'Never Again Act' critical for Holocaust education in the US

14 May 2020

NEW YORK – As the U.S. Senate unanimously passes the Never Again Education Act, the World Jewish Congress applauds the legislation which will provide federal funding to expand Holocaust education in the United States. H.R. 943 passed with bipartisan support and is on the way to President Trump for his signature. The Holocaust education legislation will expand the U.S. Holocaust Memorial Museum’s educational resources disseminated nationally.

World Jewish Congress President Ronald S. Lauder, who has advocated for the importance of increased Holocaust education in American schools and with the support of governments at all levels, said the following about the bill’s passage:

“Antisemitism is an insidious force in our country, as well as globally, and our elected officials have a responsibility to ensure that future generations understand the horrors of the Holocaust to prevent it from ever happening again. I commend Reps. Maloney and Stefanik, and Sens. Rosen, Cramer, Blumenthal and Rubio for working on both sides of the aisle to give our country’s educators the resources they need to teach their students about the darkest era of history. This legislation is a tremendous step forward toward prioritizing and standardizing Holocaust education, and I hope and pray that it serves as a model to world leaders around the globe.”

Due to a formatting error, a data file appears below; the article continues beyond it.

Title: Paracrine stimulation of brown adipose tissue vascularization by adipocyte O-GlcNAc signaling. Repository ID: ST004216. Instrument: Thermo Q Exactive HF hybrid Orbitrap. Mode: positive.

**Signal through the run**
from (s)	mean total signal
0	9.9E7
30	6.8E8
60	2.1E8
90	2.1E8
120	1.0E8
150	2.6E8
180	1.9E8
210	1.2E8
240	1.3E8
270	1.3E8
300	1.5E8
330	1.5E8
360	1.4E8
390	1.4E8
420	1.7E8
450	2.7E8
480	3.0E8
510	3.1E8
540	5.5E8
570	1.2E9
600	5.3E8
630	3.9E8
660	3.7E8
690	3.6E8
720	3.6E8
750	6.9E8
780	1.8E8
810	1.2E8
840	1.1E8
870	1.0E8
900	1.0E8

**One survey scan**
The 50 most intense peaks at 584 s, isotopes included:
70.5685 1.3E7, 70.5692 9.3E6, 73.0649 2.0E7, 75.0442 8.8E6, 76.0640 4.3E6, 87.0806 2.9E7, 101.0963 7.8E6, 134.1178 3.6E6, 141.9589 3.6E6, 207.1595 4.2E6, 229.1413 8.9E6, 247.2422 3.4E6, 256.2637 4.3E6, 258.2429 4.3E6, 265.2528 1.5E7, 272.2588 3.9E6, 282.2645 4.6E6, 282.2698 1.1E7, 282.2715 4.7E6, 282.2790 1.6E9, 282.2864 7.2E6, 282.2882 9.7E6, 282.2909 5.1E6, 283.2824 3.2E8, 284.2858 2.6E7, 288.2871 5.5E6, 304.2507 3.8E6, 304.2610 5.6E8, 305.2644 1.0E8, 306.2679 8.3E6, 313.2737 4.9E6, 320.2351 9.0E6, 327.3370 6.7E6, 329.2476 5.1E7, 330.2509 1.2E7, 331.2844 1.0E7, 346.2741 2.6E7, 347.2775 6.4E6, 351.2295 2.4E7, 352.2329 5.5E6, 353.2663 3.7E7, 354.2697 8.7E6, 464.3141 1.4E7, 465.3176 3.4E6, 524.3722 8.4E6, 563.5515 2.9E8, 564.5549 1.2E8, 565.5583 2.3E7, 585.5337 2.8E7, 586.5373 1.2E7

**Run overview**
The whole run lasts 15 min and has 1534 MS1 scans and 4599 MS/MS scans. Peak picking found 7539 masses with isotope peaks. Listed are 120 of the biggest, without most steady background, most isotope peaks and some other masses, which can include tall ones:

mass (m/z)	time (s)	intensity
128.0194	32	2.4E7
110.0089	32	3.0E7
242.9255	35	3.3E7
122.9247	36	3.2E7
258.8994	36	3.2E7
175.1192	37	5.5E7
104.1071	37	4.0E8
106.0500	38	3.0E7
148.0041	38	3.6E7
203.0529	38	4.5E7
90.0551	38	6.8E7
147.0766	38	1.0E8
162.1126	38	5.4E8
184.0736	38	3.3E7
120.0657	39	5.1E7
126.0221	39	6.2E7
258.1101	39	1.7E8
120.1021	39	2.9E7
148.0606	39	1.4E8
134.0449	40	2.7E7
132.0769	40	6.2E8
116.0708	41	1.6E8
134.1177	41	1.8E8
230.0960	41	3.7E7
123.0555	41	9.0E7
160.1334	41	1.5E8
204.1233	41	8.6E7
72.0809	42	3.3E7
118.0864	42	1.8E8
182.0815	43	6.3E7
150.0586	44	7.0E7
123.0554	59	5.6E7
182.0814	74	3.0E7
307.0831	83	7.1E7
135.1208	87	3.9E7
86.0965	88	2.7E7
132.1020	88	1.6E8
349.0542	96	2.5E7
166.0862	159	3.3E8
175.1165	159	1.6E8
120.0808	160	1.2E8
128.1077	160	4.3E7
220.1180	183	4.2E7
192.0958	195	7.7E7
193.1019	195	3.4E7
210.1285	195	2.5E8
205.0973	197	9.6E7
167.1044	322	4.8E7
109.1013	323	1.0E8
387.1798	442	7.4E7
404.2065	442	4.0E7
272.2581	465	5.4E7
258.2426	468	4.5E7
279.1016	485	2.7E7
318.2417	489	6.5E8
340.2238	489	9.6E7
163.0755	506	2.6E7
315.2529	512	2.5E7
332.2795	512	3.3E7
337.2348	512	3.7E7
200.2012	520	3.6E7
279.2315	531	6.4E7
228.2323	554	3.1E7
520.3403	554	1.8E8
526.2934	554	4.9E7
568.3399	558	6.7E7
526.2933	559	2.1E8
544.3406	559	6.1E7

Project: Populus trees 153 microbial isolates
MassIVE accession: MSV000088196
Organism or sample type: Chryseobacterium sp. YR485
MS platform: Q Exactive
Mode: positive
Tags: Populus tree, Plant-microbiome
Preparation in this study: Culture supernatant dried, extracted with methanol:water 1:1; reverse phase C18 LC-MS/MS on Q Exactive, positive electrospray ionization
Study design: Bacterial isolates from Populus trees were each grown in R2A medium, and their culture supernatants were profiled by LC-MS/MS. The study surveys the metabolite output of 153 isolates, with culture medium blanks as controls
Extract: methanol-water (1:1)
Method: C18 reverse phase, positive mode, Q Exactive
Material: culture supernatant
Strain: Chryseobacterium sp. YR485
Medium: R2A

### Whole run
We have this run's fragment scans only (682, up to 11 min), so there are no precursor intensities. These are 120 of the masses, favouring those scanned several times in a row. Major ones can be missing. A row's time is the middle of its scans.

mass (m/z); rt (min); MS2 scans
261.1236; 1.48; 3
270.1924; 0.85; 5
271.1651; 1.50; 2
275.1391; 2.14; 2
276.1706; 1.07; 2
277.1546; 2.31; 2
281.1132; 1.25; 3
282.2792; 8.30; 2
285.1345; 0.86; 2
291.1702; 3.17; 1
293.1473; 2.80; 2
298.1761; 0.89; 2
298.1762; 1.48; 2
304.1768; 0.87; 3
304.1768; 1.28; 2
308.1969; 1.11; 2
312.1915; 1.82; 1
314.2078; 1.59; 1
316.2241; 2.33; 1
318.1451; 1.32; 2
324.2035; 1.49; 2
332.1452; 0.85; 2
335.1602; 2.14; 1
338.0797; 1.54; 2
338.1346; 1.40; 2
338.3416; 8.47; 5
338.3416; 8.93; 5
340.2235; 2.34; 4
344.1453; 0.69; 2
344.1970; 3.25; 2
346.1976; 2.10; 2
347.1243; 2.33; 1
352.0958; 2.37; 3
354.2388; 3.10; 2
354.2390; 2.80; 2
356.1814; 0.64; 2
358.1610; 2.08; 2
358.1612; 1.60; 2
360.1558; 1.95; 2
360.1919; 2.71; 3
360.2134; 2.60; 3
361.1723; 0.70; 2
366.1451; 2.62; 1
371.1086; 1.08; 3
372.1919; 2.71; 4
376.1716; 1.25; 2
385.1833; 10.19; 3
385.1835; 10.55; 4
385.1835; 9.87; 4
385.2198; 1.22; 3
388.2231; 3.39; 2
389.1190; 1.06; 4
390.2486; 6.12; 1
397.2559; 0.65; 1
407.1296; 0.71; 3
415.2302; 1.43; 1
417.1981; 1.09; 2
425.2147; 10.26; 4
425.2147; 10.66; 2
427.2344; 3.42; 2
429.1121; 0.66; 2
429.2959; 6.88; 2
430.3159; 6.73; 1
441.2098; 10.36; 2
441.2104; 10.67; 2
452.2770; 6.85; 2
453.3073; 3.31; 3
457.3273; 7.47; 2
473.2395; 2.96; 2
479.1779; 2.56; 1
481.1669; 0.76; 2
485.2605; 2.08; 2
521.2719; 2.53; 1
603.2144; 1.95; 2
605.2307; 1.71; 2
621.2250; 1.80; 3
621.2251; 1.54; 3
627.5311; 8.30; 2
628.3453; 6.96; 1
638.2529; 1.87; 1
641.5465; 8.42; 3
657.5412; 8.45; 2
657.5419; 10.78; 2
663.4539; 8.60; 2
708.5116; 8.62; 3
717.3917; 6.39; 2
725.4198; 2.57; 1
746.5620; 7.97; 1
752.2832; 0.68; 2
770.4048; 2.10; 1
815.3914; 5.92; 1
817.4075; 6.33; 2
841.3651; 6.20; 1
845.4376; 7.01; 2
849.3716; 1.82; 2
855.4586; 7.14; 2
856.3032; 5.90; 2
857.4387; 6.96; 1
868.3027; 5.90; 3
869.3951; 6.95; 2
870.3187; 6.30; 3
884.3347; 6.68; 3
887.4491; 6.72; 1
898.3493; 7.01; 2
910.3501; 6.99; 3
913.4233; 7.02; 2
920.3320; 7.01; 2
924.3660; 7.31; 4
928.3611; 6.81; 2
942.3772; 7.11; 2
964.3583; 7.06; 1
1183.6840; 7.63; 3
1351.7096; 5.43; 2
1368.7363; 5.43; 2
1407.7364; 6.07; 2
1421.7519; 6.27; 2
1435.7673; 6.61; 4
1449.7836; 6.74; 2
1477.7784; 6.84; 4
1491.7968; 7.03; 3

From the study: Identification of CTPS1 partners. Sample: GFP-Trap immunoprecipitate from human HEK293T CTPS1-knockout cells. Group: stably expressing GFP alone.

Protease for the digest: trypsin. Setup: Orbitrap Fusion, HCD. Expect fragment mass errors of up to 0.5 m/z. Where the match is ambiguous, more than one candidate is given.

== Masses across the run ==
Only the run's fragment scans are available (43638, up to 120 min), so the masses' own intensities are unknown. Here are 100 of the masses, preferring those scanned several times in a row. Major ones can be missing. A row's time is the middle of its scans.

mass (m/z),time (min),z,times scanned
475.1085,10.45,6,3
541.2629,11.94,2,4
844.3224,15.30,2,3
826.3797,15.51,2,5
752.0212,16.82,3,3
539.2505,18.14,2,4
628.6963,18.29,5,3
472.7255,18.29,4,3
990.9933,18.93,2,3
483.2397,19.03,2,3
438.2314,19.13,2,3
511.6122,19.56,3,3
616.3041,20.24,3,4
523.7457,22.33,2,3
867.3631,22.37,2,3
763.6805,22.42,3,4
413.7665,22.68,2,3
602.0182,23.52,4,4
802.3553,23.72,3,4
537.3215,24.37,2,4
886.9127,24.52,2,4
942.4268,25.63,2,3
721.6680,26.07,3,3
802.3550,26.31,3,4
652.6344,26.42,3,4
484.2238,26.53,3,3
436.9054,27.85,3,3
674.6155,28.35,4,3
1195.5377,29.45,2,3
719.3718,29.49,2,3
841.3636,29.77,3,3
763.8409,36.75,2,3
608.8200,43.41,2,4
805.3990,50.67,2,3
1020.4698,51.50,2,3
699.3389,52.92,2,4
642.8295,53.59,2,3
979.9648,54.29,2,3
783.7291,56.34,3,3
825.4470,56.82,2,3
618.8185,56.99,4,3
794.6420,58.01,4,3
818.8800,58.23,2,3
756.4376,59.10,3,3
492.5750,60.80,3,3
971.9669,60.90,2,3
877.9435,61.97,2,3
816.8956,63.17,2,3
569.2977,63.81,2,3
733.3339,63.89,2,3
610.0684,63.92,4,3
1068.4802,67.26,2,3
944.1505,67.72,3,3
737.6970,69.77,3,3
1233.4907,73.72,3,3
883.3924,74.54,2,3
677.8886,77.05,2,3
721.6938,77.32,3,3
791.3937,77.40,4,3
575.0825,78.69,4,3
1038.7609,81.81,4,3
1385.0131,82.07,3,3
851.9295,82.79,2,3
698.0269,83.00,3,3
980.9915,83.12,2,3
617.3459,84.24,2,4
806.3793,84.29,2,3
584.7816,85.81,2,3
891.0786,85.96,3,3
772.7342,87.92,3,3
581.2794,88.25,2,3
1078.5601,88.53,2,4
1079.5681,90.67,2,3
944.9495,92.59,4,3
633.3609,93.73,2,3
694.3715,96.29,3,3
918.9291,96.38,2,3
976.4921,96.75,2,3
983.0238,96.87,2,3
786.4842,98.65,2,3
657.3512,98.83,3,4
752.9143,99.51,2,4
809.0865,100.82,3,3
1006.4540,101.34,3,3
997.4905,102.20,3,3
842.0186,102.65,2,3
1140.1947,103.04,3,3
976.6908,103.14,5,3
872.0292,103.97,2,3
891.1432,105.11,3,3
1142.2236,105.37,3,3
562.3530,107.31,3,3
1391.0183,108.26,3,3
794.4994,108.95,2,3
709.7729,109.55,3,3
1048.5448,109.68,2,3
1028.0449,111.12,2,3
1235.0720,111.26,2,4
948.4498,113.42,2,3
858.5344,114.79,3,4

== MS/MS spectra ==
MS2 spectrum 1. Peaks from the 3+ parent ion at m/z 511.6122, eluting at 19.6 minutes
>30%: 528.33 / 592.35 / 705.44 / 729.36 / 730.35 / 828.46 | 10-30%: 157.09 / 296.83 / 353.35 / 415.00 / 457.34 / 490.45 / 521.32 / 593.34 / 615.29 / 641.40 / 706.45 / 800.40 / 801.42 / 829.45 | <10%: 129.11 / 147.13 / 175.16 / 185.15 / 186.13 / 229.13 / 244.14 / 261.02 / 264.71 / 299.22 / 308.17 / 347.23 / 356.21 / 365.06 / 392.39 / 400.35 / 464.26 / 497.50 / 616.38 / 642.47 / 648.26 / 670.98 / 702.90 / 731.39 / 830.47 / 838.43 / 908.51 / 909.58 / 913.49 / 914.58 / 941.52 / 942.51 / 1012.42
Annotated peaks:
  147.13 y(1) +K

The World Jewish Congress is working with many European and other countries to ensure that Holocaust education becomes a permanent part of school curriculums and that January 27, International Holocaust Remembrance Day, is integrated fully and substantively into educational systems. In order to make Holocaust education a central element of the study of modern history in the 21st century, the World Jewish Congress has joined with UNESCO to create the multi-lingual Holocaust education online platform, aboutholocaust.org, geared at providing students, young adults, and others with essential information about the history of the Holocaust and its legacy.